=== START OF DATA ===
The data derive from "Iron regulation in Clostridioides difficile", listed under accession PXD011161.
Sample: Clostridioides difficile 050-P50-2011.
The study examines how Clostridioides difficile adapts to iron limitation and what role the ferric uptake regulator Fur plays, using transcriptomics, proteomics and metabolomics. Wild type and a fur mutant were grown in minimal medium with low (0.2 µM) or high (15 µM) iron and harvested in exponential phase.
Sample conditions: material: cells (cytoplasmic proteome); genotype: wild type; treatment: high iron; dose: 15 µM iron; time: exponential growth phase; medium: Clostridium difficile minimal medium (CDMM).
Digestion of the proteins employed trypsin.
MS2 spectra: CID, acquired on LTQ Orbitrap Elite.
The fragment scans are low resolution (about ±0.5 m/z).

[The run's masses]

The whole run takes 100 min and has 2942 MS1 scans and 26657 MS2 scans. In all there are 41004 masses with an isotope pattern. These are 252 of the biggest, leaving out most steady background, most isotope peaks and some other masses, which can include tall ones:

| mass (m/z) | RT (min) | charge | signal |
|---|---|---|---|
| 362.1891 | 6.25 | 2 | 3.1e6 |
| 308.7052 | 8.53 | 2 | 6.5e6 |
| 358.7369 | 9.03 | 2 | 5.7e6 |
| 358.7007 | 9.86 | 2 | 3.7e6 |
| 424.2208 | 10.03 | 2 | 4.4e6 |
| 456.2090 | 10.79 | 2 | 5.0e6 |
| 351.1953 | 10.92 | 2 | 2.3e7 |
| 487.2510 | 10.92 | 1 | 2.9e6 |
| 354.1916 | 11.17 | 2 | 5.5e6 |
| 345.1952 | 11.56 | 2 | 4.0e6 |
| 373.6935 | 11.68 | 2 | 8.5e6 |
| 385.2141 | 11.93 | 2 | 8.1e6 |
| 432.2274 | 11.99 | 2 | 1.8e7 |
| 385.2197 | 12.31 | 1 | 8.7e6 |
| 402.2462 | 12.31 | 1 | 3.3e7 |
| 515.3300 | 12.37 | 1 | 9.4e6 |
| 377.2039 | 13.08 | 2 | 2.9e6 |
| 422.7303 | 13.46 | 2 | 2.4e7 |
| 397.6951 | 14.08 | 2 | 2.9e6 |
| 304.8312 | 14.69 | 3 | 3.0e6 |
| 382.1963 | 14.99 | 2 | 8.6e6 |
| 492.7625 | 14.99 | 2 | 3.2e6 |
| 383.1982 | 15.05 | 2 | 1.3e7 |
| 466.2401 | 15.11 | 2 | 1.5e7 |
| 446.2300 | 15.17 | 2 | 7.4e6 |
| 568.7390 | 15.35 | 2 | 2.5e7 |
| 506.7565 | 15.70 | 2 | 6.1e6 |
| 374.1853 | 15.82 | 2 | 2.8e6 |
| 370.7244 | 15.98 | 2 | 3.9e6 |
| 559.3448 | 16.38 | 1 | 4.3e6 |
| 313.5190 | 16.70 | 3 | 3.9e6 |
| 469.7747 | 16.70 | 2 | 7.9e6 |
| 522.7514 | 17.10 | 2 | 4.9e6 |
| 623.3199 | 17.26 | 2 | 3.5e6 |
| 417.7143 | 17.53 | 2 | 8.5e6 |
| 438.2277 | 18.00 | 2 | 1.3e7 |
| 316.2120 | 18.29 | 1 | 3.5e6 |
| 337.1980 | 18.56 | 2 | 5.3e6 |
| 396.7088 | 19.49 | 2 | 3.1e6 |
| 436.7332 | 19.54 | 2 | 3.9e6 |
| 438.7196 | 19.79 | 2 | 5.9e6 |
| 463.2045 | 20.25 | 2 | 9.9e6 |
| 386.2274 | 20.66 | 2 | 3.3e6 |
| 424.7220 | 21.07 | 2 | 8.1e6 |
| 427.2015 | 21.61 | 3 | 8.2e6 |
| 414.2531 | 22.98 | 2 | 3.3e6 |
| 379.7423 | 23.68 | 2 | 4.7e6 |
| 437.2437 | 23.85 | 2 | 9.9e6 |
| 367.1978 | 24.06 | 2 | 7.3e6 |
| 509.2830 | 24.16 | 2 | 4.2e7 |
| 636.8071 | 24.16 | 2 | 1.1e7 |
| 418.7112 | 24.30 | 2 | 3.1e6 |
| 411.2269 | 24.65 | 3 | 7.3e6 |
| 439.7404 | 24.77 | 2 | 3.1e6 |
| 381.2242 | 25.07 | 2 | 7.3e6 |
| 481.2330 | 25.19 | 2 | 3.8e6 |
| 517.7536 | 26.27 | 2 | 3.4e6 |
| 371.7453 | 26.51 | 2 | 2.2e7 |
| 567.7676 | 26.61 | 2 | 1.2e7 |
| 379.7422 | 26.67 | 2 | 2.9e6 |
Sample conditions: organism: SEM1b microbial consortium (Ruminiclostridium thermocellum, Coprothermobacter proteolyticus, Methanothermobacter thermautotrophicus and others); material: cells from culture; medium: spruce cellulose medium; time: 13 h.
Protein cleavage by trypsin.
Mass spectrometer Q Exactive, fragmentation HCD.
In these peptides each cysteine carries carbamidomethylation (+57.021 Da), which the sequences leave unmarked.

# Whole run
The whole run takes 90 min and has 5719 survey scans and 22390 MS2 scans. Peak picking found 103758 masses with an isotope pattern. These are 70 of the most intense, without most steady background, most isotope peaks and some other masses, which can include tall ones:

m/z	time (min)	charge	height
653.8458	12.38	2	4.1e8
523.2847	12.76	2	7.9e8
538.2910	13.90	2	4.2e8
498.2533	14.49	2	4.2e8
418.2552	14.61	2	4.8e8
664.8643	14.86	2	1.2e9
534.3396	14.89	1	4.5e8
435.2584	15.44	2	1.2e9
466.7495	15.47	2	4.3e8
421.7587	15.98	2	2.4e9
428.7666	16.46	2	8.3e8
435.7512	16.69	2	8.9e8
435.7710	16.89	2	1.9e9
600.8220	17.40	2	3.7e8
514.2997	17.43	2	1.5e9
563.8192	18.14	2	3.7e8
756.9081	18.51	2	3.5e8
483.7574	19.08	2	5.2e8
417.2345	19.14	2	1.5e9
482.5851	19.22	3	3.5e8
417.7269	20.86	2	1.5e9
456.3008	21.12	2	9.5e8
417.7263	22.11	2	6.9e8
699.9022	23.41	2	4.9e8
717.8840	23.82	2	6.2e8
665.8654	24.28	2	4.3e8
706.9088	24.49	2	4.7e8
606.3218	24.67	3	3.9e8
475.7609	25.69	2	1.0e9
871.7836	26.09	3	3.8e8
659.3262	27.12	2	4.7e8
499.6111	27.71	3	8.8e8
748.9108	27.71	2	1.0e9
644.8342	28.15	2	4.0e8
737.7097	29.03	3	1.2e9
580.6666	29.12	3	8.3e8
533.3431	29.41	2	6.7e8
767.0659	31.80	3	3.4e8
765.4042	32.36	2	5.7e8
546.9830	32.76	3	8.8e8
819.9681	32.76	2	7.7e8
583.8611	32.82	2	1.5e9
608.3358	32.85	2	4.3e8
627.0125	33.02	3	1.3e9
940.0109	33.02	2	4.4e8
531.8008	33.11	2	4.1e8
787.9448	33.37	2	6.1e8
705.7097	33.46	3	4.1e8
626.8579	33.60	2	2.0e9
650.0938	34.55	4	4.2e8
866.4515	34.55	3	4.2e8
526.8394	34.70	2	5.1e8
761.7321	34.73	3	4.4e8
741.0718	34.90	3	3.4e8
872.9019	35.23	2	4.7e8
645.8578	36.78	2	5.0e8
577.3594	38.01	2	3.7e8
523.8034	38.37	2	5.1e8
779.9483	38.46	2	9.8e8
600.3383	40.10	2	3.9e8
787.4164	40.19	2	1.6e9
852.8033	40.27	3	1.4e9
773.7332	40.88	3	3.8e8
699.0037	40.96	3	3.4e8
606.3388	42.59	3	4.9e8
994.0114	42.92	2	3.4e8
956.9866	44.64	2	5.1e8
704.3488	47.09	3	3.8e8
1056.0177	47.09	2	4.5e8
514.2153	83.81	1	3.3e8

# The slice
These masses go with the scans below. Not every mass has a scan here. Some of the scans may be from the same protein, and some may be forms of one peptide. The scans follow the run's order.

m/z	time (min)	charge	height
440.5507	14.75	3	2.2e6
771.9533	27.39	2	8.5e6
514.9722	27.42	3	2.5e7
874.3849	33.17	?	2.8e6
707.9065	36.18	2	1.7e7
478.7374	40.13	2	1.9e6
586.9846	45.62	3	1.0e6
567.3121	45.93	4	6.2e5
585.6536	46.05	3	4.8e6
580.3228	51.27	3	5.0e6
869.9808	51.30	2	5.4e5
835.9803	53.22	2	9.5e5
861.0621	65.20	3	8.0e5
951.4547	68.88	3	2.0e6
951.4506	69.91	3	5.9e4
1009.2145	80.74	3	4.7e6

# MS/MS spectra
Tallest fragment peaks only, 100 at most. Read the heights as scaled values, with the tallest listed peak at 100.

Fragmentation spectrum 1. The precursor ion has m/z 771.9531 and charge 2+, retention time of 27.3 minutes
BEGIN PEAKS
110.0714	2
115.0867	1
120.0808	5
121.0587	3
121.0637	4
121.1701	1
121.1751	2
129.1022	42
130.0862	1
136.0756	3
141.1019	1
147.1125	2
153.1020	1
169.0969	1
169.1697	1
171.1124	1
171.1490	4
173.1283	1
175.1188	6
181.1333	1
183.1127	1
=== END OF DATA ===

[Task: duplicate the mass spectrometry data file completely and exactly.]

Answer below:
The data derive from "Iron regulation in Clostridioides difficile", listed under accession PXD011161.
Sample: Clostridioides difficile 050-P50-2011.
The study examines how Clostridioides difficile adapts to iron limitation and what role the ferric uptake regulator Fur plays, using transcriptomics, proteomics and metabolomics. Wild type and a fur mutant were grown in minimal medium with low (0.2 µM) or high (15 µM) iron and harvested in exponential phase.
Sample conditions: material: cells (cytoplasmic proteome); genotype: wild type; treatment: high iron; dose: 15 µM iron; time: exponential growth phase; medium: Clostridium difficile minimal medium (CDMM).
Digestion of the proteins employed trypsin.
MS2 spectra: CID, acquired on LTQ Orbitrap Elite.
The fragment scans are low resolution (about ±0.5 m/z).

[The run's masses]

The whole run takes 100 min and has 2942 MS1 scans and 26657 MS2 scans. In all there are 41004 masses with an isotope pattern. These are 252 of the biggest, leaving out most steady background, most isotope peaks and some other masses, which can include tall ones:

| mass (m/z) | RT (min) | charge | signal |
|---|---|---|---|
| 362.1891 | 6.25 | 2 | 3.1e6 |
| 308.7052 | 8.53 | 2 | 6.5e6 |
| 358.7369 | 9.03 | 2 | 5.7e6 |
| 358.7007 | 9.86 | 2 | 3.7e6 |
| 424.2208 | 10.03 | 2 | 4.4e6 |
| 456.2090 | 10.79 | 2 | 5.0e6 |
| 351.1953 | 10.92 | 2 | 2.3e7 |
| 487.2510 | 10.92 | 1 | 2.9e6 |
| 354.1916 | 11.17 | 2 | 5.5e6 |
| 345.1952 | 11.56 | 2 | 4.0e6 |
| 373.6935 | 11.68 | 2 | 8.5e6 |
| 385.2141 | 11.93 | 2 | 8.1e6 |
| 432.2274 | 11.99 | 2 | 1.8e7 |
| 385.2197 | 12.31 | 1 | 8.7e6 |
| 402.2462 | 12.31 | 1 | 3.3e7 |
| 515.3300 | 12.37 | 1 | 9.4e6 |
| 377.2039 | 13.08 | 2 | 2.9e6 |
| 422.7303 | 13.46 | 2 | 2.4e7 |
| 397.6951 | 14.08 | 2 | 2.9e6 |
| 304.8312 | 14.69 | 3 | 3.0e6 |
| 382.1963 | 14.99 | 2 | 8.6e6 |
| 492.7625 | 14.99 | 2 | 3.2e6 |
| 383.1982 | 15.05 | 2 | 1.3e7 |
| 466.2401 | 15.11 | 2 | 1.5e7 |
| 446.2300 | 15.17 | 2 | 7.4e6 |
| 568.7390 | 15.35 | 2 | 2.5e7 |
| 506.7565 | 15.70 | 2 | 6.1e6 |
| 374.1853 | 15.82 | 2 | 2.8e6 |
| 370.7244 | 15.98 | 2 | 3.9e6 |
| 559.3448 | 16.38 | 1 | 4.3e6 |
| 313.5190 | 16.70 | 3 | 3.9e6 |
| 469.7747 | 16.70 | 2 | 7.9e6 |
| 522.7514 | 17.10 | 2 | 4.9e6 |
| 623.3199 | 17.26 | 2 | 3.5e6 |
| 417.7143 | 17.53 | 2 | 8.5e6 |
| 438.2277 | 18.00 | 2 | 1.3e7 |
| 316.2120 | 18.29 | 1 | 3.5e6 |
| 337.1980 | 18.56 | 2 | 5.3e6 |
| 396.7088 | 19.49 | 2 | 3.1e6 |
| 436.7332 | 19.54 | 2 | 3.9e6 |
| 438.7196 | 19.79 | 2 | 5.9e6 |
| 463.2045 | 20.25 | 2 | 9.9e6 |
| 386.2274 | 20.66 | 2 | 3.3e6 |
| 424.7220 | 21.07 | 2 | 8.1e6 |
| 427.2015 | 21.61 | 3 | 8.2e6 |
| 414.2531 | 22.98 | 2 | 3.3e6 |
| 379.7423 | 23.68 | 2 | 4.7e6 |
| 437.2437 | 23.85 | 2 | 9.9e6 |
| 367.1978 | 24.06 | 2 | 7.3e6 |
| 509.2830 | 24.16 | 2 | 4.2e7 |
| 636.8071 | 24.16 | 2 | 1.1e7 |
| 418.7112 | 24.30 | 2 | 3.1e6 |
| 411.2269 | 24.65 | 3 | 7.3e6 |
| 439.7404 | 24.77 | 2 | 3.1e6 |
| 381.2242 | 25.07 | 2 | 7.3e6 |
| 481.2330 | 25.19 | 2 | 3.8e6 |
| 517.7536 | 26.27 | 2 | 3.4e6 |
| 371.7453 | 26.51 | 2 | 2.2e7 |
| 567.7676 | 26.61 | 2 | 1.2e7 |
| 379.7422 | 26.67 | 2 | 2.9e6 |
Sample conditions: organism: SEM1b microbial consortium (Ruminiclostridium thermocellum, Coprothermobacter proteolyticus, Methanothermobacter thermautotrophicus and others); material: cells from culture; medium: spruce cellulose medium; time: 13 h.
Protein cleavage by trypsin.
Mass spectrometer Q Exactive, fragmentation HCD.
In these peptides each cysteine carries carbamidomethylation (+57.021 Da), which the sequences leave unmarked.

# Whole run
The whole run takes 90 min and has 5719 survey scans and 22390 MS2 scans. Peak picking found 103758 masses with an isotope pattern. These are 70 of the most intense, without most steady background, most isotope peaks and some other masses, which can include tall ones:

m/z	time (min)	charge	height
653.8458	12.38	2	4.1e8
523.2847	12.76	2	7.9e8
538.2910	13.90	2	4.2e8
498.2533	14.49	2	4.2e8
418.2552	14.61	2	4.8e8
664.8643	14.86	2	1.2e9
534.3396	14.89	1	4.5e8
435.2584	15.44	2	1.2e9
466.7495	15.47	2	4.3e8
421.7587	15.98	2	2.4e9
428.7666	16.46	2	8.3e8
435.7512	16.69	2	8.9e8
435.7710	16.89	2	1.9e9
600.8220	17.40	2	3.7e8
514.2997	17.43	2	1.5e9
563.8192	18.14	2	3.7e8
756.9081	18.51	2	3.5e8
483.7574	19.08	2	5.2e8
417.2345	19.14	2	1.5e9
482.5851	19.22	3	3.5e8
417.7269	20.86	2	1.5e9
456.3008	21.12	2	9.5e8
417.7263	22.11	2	6.9e8
699.9022	23.41	2	4.9e8
717.8840	23.82	2	6.2e8
665.8654	24.28	2	4.3e8
706.9088	24.49	2	4.7e8
606.3218	24.67	3	3.9e8
475.7609	25.69	2	1.0e9
871.7836	26.09	3	3.8e8
659.3262	27.12	2	4.7e8
499.6111	27.71	3	8.8e8
748.9108	27.71	2	1.0e9
644.8342	28.15	2	4.0e8
737.7097	29.03	3	1.2e9
580.6666	29.12	3	8.3e8
533.3431	29.41	2	6.7e8
767.0659	31.80	3	3.4e8
765.4042	32.36	2	5.7e8
546.9830	32.76	3	8.8e8
819.9681	32.76	2	7.7e8
583.8611	32.82	2	1.5e9
608.3358	32.85	2	4.3e8
627.0125	33.02	3	1.3e9
940.0109	33.02	2	4.4e8
531.8008	33.11	2	4.1e8
787.9448	33.37	2	6.1e8
705.7097	33.46	3	4.1e8
626.8579	33.60	2	2.0e9
650.0938	34.55	4	4.2e8
866.4515	34.55	3	4.2e8
526.8394	34.70	2	5.1e8
761.7321	34.73	3	4.4e8
741.0718	34.90	3	3.4e8
872.9019	35.23	2	4.7e8
645.8578	36.78	2	5.0e8
577.3594	38.01	2	3.7e8
523.8034	38.37	2	5.1e8
779.9483	38.46	2	9.8e8
600.3383	40.10	2	3.9e8
787.4164	40.19	2	1.6e9
852.8033	40.27	3	1.4e9
773.7332	40.88	3	3.8e8
699.0037	40.96	3	3.4e8
606.3388	42.59	3	4.9e8
994.0114	42.92	2	3.4e8
956.9866	44.64	2	5.1e8
704.3488	47.09	3	3.8e8
1056.0177	47.09	2	4.5e8
514.2153	83.81	1	3.3e8

# The slice
These masses go with the scans below. Not every mass has a scan here. Some of the scans may be from the same protein, and some may be forms of one peptide. The scans follow the run's order.

m/z	time (min)	charge	height
440.5507	14.75	3	2.2e6
771.9533	27.39	2	8.5e6
514.9722	27.42	3	2.5e7
874.3849	33.17	?	2.8e6
707.9065	36.18	2	1.7e7
478.7374	40.13	2	1.9e6
586.9846	45.62	3	1.0e6
567.3121	45.93	4	6.2e5
585.6536	46.05	3	4.8e6
580.3228	51.27	3	5.0e6
869.9808	51.30	2	5.4e5
835.9803	53.22	2	9.5e5
861.0621	65.20	3	8.0e5
951.4547	68.88	3	2.0e6
951.4506	69.91	3	5.9e4
1009.2145	80.74	3	4.7e6

# MS/MS spectra
Tallest fragment peaks only, 100 at most. Read the heights as scaled values, with the tallest listed peak at 100.

Fragmentation spectrum 1. The precursor ion has m/z 771.9531 and charge 2+, retention time of 27.3 minutes
BEGIN PEAKS
110.0714	2
115.0867	1
120.0808	5
121.0587	3
121.0637	4
121.1701	1
121.1751	2
129.1022	42
130.0862	1
136.0756	3
141.1019	1
147.1125	2
153.1020	1
169.0969	1
169.1697	1
171.1124	1
171.1490	4
173.1283	1
175.1188	6
181.1333	1
183.1127	1